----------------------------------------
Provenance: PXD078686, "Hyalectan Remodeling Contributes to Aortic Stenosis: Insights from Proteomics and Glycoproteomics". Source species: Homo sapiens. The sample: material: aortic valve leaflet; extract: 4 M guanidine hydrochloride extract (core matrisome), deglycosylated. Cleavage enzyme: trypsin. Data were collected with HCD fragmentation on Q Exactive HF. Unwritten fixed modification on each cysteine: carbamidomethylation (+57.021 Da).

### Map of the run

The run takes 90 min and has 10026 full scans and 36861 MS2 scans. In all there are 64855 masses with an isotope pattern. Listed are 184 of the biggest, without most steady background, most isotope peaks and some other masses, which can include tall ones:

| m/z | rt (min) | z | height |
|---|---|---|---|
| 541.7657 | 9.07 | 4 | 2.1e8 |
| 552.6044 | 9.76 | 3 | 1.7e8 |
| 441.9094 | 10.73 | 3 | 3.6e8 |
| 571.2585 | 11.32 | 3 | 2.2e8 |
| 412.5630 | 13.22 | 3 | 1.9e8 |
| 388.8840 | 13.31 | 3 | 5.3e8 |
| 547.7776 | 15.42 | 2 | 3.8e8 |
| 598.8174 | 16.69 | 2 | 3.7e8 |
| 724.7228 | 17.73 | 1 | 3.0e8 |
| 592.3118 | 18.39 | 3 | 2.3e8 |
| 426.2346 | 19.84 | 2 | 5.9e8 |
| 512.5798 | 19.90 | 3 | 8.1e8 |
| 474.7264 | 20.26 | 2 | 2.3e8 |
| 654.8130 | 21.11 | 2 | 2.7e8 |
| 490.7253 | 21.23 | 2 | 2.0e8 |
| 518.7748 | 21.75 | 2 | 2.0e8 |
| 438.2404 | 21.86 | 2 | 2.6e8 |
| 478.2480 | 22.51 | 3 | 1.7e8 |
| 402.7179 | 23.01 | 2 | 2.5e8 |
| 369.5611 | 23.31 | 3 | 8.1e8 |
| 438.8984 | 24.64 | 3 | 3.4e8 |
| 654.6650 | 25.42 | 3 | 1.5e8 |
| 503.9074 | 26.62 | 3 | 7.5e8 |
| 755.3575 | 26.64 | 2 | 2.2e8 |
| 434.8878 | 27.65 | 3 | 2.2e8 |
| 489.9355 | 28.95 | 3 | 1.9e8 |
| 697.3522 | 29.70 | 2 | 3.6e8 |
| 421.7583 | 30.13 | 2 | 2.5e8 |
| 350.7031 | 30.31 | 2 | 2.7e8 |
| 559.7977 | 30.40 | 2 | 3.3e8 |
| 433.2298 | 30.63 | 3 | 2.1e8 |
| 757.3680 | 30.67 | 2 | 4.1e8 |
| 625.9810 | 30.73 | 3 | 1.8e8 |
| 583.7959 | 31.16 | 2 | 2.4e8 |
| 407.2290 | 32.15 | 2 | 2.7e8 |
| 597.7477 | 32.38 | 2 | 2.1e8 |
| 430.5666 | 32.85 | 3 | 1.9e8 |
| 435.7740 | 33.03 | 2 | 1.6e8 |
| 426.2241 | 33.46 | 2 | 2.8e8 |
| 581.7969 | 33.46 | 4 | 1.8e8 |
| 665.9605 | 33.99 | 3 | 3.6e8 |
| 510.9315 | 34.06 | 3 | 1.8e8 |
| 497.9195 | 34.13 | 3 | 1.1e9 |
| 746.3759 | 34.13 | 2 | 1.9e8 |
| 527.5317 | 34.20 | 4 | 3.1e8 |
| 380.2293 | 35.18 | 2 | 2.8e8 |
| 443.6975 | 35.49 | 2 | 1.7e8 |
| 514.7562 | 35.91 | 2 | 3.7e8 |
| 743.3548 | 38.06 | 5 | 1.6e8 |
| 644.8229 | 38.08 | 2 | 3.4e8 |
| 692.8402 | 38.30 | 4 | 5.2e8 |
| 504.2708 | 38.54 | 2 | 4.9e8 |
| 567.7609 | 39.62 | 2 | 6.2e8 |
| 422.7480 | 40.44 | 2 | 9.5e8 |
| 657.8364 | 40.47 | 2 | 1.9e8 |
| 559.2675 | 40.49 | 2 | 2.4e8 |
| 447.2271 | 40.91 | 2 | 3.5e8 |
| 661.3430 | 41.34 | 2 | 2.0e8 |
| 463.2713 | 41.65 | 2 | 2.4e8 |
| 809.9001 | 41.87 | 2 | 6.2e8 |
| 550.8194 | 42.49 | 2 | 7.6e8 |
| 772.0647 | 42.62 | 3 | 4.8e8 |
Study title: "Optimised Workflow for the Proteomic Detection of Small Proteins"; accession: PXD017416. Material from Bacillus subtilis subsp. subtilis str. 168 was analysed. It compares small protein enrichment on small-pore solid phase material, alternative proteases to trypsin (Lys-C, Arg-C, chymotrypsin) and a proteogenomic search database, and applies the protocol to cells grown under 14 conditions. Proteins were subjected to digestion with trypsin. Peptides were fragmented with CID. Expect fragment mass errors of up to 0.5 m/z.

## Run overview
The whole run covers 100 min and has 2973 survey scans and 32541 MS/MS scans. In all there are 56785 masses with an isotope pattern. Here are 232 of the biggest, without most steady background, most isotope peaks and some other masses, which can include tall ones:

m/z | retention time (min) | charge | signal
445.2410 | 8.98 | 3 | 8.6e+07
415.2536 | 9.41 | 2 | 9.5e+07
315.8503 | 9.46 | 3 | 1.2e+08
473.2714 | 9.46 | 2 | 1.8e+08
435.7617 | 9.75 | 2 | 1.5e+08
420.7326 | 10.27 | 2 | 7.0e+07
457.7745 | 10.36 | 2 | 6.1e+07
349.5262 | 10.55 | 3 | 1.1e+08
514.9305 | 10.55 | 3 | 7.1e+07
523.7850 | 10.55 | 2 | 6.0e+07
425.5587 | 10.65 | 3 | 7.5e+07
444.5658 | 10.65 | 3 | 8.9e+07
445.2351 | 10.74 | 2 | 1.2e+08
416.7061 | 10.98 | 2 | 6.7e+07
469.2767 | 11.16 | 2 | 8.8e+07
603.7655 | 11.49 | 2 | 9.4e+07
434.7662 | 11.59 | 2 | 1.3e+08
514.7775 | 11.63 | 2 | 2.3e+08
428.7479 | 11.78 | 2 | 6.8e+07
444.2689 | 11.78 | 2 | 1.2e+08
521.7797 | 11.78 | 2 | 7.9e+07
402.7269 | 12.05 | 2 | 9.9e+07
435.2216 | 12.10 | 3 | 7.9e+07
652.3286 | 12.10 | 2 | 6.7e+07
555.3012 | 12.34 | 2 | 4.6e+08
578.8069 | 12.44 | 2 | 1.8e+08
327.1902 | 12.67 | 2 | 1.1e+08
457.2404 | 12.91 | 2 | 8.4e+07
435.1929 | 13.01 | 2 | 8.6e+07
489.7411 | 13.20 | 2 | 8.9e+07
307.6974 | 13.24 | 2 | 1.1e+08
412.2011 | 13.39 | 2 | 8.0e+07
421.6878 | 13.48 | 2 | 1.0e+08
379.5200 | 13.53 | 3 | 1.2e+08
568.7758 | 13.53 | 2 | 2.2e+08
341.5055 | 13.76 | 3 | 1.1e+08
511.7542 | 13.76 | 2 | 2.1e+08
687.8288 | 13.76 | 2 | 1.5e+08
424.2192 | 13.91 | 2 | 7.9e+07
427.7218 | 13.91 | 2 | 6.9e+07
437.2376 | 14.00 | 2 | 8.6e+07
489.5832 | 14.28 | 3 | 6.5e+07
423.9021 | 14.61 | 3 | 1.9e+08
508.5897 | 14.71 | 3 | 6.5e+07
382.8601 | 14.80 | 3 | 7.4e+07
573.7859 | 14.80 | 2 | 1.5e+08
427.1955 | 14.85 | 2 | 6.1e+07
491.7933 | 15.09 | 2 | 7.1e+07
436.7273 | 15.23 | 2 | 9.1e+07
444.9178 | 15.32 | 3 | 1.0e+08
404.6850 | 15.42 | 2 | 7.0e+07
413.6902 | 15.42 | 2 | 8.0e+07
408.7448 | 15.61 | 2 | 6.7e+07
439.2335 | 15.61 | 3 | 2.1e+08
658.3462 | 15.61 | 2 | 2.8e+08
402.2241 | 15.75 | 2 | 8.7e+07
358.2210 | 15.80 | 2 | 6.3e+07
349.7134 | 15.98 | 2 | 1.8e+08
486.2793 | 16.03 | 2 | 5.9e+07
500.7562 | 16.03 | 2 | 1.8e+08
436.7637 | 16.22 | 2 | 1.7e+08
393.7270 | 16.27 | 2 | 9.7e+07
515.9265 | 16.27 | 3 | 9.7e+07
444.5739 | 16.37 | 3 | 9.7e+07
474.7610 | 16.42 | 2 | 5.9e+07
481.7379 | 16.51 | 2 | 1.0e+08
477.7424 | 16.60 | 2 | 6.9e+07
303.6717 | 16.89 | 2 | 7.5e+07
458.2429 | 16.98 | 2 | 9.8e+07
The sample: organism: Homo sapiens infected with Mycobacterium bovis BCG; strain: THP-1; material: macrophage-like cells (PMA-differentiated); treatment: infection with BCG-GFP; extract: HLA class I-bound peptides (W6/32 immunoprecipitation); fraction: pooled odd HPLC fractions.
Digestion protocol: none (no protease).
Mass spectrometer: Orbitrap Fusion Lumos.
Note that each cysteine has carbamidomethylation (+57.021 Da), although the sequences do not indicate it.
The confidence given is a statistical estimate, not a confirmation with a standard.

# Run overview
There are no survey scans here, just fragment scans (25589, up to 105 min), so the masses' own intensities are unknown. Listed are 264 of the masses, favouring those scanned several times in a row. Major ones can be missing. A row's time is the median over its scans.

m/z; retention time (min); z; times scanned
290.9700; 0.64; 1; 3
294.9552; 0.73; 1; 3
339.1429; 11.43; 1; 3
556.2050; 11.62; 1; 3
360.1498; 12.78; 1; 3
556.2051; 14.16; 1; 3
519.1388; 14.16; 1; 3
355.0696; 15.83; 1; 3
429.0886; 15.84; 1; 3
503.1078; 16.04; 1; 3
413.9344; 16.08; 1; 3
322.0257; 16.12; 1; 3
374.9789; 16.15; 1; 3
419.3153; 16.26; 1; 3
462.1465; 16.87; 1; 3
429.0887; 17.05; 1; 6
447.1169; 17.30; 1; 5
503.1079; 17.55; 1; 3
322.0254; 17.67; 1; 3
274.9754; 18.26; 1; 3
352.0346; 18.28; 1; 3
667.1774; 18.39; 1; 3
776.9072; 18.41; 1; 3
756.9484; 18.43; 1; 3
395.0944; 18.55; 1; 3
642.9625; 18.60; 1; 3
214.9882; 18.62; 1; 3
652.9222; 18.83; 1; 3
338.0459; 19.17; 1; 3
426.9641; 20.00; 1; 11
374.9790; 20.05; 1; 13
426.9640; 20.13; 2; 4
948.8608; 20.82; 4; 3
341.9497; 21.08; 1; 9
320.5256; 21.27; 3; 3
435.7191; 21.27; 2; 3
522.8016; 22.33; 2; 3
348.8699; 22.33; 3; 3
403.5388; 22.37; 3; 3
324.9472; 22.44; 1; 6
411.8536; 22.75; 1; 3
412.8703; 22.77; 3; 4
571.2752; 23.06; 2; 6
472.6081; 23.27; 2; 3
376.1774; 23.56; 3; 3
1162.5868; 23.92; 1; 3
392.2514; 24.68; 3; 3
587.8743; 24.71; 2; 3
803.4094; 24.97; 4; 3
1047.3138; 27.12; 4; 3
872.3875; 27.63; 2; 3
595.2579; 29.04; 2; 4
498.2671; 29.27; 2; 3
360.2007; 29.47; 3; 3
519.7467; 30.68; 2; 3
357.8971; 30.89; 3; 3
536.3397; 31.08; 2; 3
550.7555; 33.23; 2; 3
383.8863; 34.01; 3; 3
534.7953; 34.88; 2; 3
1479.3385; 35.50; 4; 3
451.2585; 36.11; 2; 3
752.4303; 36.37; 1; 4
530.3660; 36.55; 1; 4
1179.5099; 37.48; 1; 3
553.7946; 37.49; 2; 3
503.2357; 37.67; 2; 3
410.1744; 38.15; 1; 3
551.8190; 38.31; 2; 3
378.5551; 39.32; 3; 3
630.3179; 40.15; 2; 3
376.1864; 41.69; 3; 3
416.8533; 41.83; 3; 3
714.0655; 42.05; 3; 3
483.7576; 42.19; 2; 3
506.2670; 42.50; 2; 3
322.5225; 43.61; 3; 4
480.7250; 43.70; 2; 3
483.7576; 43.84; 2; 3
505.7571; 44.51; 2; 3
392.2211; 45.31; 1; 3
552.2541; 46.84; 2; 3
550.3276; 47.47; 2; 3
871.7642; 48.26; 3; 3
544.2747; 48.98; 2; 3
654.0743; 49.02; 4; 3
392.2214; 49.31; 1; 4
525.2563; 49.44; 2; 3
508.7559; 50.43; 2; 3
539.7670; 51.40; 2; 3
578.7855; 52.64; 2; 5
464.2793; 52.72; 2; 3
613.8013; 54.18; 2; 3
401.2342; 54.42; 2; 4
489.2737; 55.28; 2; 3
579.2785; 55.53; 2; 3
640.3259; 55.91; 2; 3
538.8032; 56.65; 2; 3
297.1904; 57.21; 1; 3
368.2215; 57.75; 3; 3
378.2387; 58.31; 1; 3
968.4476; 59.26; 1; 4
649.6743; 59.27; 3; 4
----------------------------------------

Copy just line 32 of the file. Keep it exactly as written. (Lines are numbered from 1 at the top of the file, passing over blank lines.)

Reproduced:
| 697.3522 | 29.70 | 2 | 3.6e8 |